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Nervous about your exams this month? Expert reveals tips to make revision easier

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Nervous about your exams this month? Expert reveals tips to make revision easier

Nervous about your exams this month? Expert reveals tips to make revision easier

GCSE, AS level and A level exams are set to start on 15th May and run up until the end of June, meaning many students across the UK will now be in the throes of revision.

Mads Soegaard, Founder at Interaction Design Foundation (IDF) has revealed a hack that will help boost memory just in time for exams – and almost anyone can do it.

Instead of typing up tons of notes and hoping that you will take in the vital information when studying, it’s much more effective to write notes by hand using different coloured pens to increase your chances of remembering them when you head into your exam.

Mads Soegaard explains:

“There’s a common misconception that taking down as much information as you can when revising is the best way to learn, and so many students opt for typing up their notes to write more with less effort and save some time. However, it’s much more effective to write down key points by hand using coloured pens, highlighters and sticky notes, as colour works to boost our memory.

“Writing notes by hand stimulates retention as you’re forcing your brain to process the information in a more detailed way than typing. It also forces you to be more selective about what you’re writing down – it’s about choosing quality over quantity.”

According to a psychological study, writing in colour can help us improve memory performance by up to 80%, because 90% of the information transmitted to the brain is visual.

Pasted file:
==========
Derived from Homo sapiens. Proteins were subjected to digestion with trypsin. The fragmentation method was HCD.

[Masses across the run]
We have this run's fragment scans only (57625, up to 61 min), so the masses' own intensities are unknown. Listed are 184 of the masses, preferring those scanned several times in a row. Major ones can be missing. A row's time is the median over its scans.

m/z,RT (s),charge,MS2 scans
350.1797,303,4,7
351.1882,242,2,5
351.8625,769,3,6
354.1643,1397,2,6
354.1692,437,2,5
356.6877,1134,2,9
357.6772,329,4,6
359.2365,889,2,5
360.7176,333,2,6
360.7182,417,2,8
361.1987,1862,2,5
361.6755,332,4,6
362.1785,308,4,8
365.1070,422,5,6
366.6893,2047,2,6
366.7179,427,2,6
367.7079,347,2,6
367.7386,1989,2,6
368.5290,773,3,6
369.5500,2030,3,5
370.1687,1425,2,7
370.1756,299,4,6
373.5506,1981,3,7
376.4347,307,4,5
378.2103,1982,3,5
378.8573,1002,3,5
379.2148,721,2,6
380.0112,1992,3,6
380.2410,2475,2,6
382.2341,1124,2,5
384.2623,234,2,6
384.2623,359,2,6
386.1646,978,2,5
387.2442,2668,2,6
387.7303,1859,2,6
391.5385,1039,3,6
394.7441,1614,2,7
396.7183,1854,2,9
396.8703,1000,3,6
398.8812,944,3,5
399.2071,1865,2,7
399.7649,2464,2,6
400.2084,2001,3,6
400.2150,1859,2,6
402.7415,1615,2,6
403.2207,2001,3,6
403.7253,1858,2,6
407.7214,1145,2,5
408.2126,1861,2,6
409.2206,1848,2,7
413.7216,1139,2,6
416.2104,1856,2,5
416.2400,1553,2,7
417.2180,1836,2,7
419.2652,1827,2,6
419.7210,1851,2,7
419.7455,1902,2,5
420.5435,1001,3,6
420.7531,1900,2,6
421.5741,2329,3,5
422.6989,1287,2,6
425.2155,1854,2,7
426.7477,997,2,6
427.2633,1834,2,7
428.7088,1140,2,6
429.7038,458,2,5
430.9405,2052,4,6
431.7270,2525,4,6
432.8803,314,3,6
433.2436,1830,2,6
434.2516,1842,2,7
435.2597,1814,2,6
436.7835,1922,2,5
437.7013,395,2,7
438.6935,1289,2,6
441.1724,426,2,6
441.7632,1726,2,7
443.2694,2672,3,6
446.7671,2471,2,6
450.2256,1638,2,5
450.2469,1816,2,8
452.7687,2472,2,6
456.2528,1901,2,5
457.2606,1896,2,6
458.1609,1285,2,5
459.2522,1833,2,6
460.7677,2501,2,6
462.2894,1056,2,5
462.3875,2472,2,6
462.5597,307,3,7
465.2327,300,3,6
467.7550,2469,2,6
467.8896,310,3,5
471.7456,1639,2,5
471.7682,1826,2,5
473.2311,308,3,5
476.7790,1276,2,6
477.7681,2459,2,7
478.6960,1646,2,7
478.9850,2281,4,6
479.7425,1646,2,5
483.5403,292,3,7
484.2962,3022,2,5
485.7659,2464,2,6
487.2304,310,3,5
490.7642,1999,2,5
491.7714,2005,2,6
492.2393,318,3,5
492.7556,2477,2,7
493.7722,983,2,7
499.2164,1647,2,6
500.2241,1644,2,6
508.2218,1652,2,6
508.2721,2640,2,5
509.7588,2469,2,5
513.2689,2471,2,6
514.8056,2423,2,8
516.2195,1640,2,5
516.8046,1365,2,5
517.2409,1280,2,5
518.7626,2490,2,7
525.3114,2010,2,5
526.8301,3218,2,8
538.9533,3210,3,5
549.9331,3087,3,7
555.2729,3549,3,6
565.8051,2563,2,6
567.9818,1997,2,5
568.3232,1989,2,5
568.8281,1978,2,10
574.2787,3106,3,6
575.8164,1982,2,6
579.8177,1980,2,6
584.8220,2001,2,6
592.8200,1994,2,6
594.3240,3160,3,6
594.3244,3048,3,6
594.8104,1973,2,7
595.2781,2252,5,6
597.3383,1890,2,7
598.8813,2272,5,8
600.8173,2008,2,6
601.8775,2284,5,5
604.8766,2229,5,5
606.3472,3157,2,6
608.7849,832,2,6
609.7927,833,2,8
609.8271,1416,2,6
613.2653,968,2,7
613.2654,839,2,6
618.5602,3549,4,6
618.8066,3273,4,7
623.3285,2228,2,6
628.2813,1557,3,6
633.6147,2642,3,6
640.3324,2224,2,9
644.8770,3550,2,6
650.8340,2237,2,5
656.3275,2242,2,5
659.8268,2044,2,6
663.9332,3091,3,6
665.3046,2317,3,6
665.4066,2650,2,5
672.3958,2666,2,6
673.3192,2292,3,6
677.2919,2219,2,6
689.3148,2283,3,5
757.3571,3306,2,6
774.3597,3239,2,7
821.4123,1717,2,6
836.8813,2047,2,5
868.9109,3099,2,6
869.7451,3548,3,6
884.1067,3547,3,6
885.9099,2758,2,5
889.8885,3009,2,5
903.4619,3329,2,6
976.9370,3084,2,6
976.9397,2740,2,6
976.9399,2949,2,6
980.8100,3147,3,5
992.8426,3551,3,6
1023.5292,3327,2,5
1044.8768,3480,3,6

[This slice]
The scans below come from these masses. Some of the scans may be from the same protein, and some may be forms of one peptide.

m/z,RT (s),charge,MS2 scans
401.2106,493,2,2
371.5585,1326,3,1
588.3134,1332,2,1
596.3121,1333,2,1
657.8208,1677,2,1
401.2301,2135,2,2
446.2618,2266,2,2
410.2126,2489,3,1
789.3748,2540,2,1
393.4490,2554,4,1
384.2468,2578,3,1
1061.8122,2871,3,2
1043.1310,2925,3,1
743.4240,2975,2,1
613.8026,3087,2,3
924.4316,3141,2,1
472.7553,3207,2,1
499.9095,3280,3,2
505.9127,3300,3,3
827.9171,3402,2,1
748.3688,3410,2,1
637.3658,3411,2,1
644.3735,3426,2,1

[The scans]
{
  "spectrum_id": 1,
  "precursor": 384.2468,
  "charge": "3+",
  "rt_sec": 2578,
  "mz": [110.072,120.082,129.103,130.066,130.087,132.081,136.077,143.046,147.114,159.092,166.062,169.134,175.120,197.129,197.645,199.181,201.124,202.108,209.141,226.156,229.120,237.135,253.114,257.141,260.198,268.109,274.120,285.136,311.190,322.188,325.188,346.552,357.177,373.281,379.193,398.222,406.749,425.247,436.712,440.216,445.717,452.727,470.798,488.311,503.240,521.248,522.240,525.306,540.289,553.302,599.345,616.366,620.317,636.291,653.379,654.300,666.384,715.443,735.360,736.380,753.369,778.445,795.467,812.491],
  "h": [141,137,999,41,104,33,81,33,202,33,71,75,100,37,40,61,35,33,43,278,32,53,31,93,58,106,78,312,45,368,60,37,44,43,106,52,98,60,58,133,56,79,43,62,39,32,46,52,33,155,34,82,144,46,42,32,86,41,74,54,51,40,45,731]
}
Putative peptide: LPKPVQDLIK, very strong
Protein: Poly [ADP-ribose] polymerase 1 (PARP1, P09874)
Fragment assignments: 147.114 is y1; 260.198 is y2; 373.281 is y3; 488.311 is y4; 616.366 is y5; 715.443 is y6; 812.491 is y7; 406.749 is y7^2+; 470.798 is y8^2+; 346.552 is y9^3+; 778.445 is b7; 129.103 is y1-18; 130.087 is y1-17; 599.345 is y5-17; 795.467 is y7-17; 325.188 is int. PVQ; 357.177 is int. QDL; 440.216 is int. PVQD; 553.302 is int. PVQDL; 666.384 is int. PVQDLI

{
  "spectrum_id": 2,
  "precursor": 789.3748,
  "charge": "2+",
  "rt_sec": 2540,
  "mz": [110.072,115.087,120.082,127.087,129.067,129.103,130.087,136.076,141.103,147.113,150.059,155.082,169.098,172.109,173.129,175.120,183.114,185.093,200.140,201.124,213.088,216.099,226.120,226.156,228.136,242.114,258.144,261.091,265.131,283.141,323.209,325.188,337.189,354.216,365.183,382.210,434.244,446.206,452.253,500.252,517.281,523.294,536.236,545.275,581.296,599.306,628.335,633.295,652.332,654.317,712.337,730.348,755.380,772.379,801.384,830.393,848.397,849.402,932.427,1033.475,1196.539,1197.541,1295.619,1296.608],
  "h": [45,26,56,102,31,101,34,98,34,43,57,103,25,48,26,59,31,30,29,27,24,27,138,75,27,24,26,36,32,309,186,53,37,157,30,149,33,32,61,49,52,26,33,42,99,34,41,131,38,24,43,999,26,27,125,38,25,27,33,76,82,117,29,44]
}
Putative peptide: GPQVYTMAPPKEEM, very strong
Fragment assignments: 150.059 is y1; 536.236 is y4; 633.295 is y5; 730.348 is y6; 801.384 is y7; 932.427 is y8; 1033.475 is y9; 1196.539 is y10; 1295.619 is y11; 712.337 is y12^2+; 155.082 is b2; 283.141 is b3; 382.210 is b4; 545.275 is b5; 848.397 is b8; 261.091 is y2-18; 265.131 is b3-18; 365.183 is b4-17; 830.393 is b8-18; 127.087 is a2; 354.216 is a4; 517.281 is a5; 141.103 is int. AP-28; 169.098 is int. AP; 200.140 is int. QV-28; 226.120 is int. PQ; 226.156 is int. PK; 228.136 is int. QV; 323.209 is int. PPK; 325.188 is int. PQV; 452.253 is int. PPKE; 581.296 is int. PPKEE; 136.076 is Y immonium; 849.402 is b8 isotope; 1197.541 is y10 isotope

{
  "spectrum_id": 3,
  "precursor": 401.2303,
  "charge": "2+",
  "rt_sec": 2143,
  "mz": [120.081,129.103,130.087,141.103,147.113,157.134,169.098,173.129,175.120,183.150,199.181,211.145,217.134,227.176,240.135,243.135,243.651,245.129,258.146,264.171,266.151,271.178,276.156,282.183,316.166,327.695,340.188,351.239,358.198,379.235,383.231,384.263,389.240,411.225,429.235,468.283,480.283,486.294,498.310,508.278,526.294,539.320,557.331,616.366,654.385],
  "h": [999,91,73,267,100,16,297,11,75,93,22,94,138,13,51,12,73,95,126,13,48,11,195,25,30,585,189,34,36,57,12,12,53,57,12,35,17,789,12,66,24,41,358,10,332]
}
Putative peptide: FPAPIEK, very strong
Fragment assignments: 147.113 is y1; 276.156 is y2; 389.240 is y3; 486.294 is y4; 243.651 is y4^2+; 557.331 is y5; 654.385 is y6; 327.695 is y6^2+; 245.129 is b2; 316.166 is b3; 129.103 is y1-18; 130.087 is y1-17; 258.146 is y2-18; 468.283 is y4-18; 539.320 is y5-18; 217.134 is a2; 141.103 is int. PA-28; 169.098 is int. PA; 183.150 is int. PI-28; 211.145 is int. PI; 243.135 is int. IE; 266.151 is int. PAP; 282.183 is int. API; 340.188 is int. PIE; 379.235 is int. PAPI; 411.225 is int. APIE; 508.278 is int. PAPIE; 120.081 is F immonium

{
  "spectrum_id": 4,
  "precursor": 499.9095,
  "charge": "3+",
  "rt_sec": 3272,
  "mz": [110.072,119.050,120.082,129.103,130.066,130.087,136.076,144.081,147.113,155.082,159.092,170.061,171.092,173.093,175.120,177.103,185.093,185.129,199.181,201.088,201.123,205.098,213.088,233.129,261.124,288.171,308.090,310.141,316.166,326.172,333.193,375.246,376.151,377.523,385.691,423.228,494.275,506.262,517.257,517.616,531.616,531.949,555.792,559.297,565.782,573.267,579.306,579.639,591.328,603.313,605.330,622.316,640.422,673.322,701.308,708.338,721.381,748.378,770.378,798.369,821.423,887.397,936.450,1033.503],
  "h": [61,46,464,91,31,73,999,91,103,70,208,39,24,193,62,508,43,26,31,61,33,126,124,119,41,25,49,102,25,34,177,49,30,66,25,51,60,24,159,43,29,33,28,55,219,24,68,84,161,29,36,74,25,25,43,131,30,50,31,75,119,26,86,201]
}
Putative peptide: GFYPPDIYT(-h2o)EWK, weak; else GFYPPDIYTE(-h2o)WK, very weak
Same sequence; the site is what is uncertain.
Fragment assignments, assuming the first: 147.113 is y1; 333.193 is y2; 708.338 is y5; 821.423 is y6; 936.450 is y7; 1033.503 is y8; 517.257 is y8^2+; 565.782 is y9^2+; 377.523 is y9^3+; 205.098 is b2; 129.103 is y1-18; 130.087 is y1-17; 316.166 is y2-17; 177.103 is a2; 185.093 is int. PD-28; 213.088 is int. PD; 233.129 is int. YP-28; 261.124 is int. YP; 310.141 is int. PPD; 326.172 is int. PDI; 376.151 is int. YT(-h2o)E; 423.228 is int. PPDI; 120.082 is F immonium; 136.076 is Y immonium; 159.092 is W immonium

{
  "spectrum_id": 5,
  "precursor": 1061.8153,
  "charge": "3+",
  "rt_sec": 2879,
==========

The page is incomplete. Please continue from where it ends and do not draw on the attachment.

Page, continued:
Mads notes:

“Using coloured pens when writing keynotes allows us to see words as visual information rather than a block of text, which means we’re more likely to understand what we’re reading and can take in the information much faster than we could otherwise.

“As well as boosting our memory, colour also helps to form associations between notes, as when you recall a fact linked to one shade, your brain will naturally start thinking of the other facts that share the same shade.

“You can also use this association to your advantage when it comes to actually sitting your exam. By bringing something that’s the same colour as your notes into the exam with you – such as a bracelet or pen – you’ll trigger your brain to remember facts in the same shade.”

Other tips IDF have shared include:

1. Using diagrams to link information. A wall of text can be offputting so instead break information down into a more digestible format such as a spider gram, flowchart or table.

2. Making sure your room is well-lit and is free from visual distractions such as a TV and your phone.

3. Taking a break every half hour. Extended revision sessions can actually be counterproductive. You lose 85% of your input after reading for 25 minutes as it’s visually repetitive, so it’s essential to take frequent breaks to recharge and reset.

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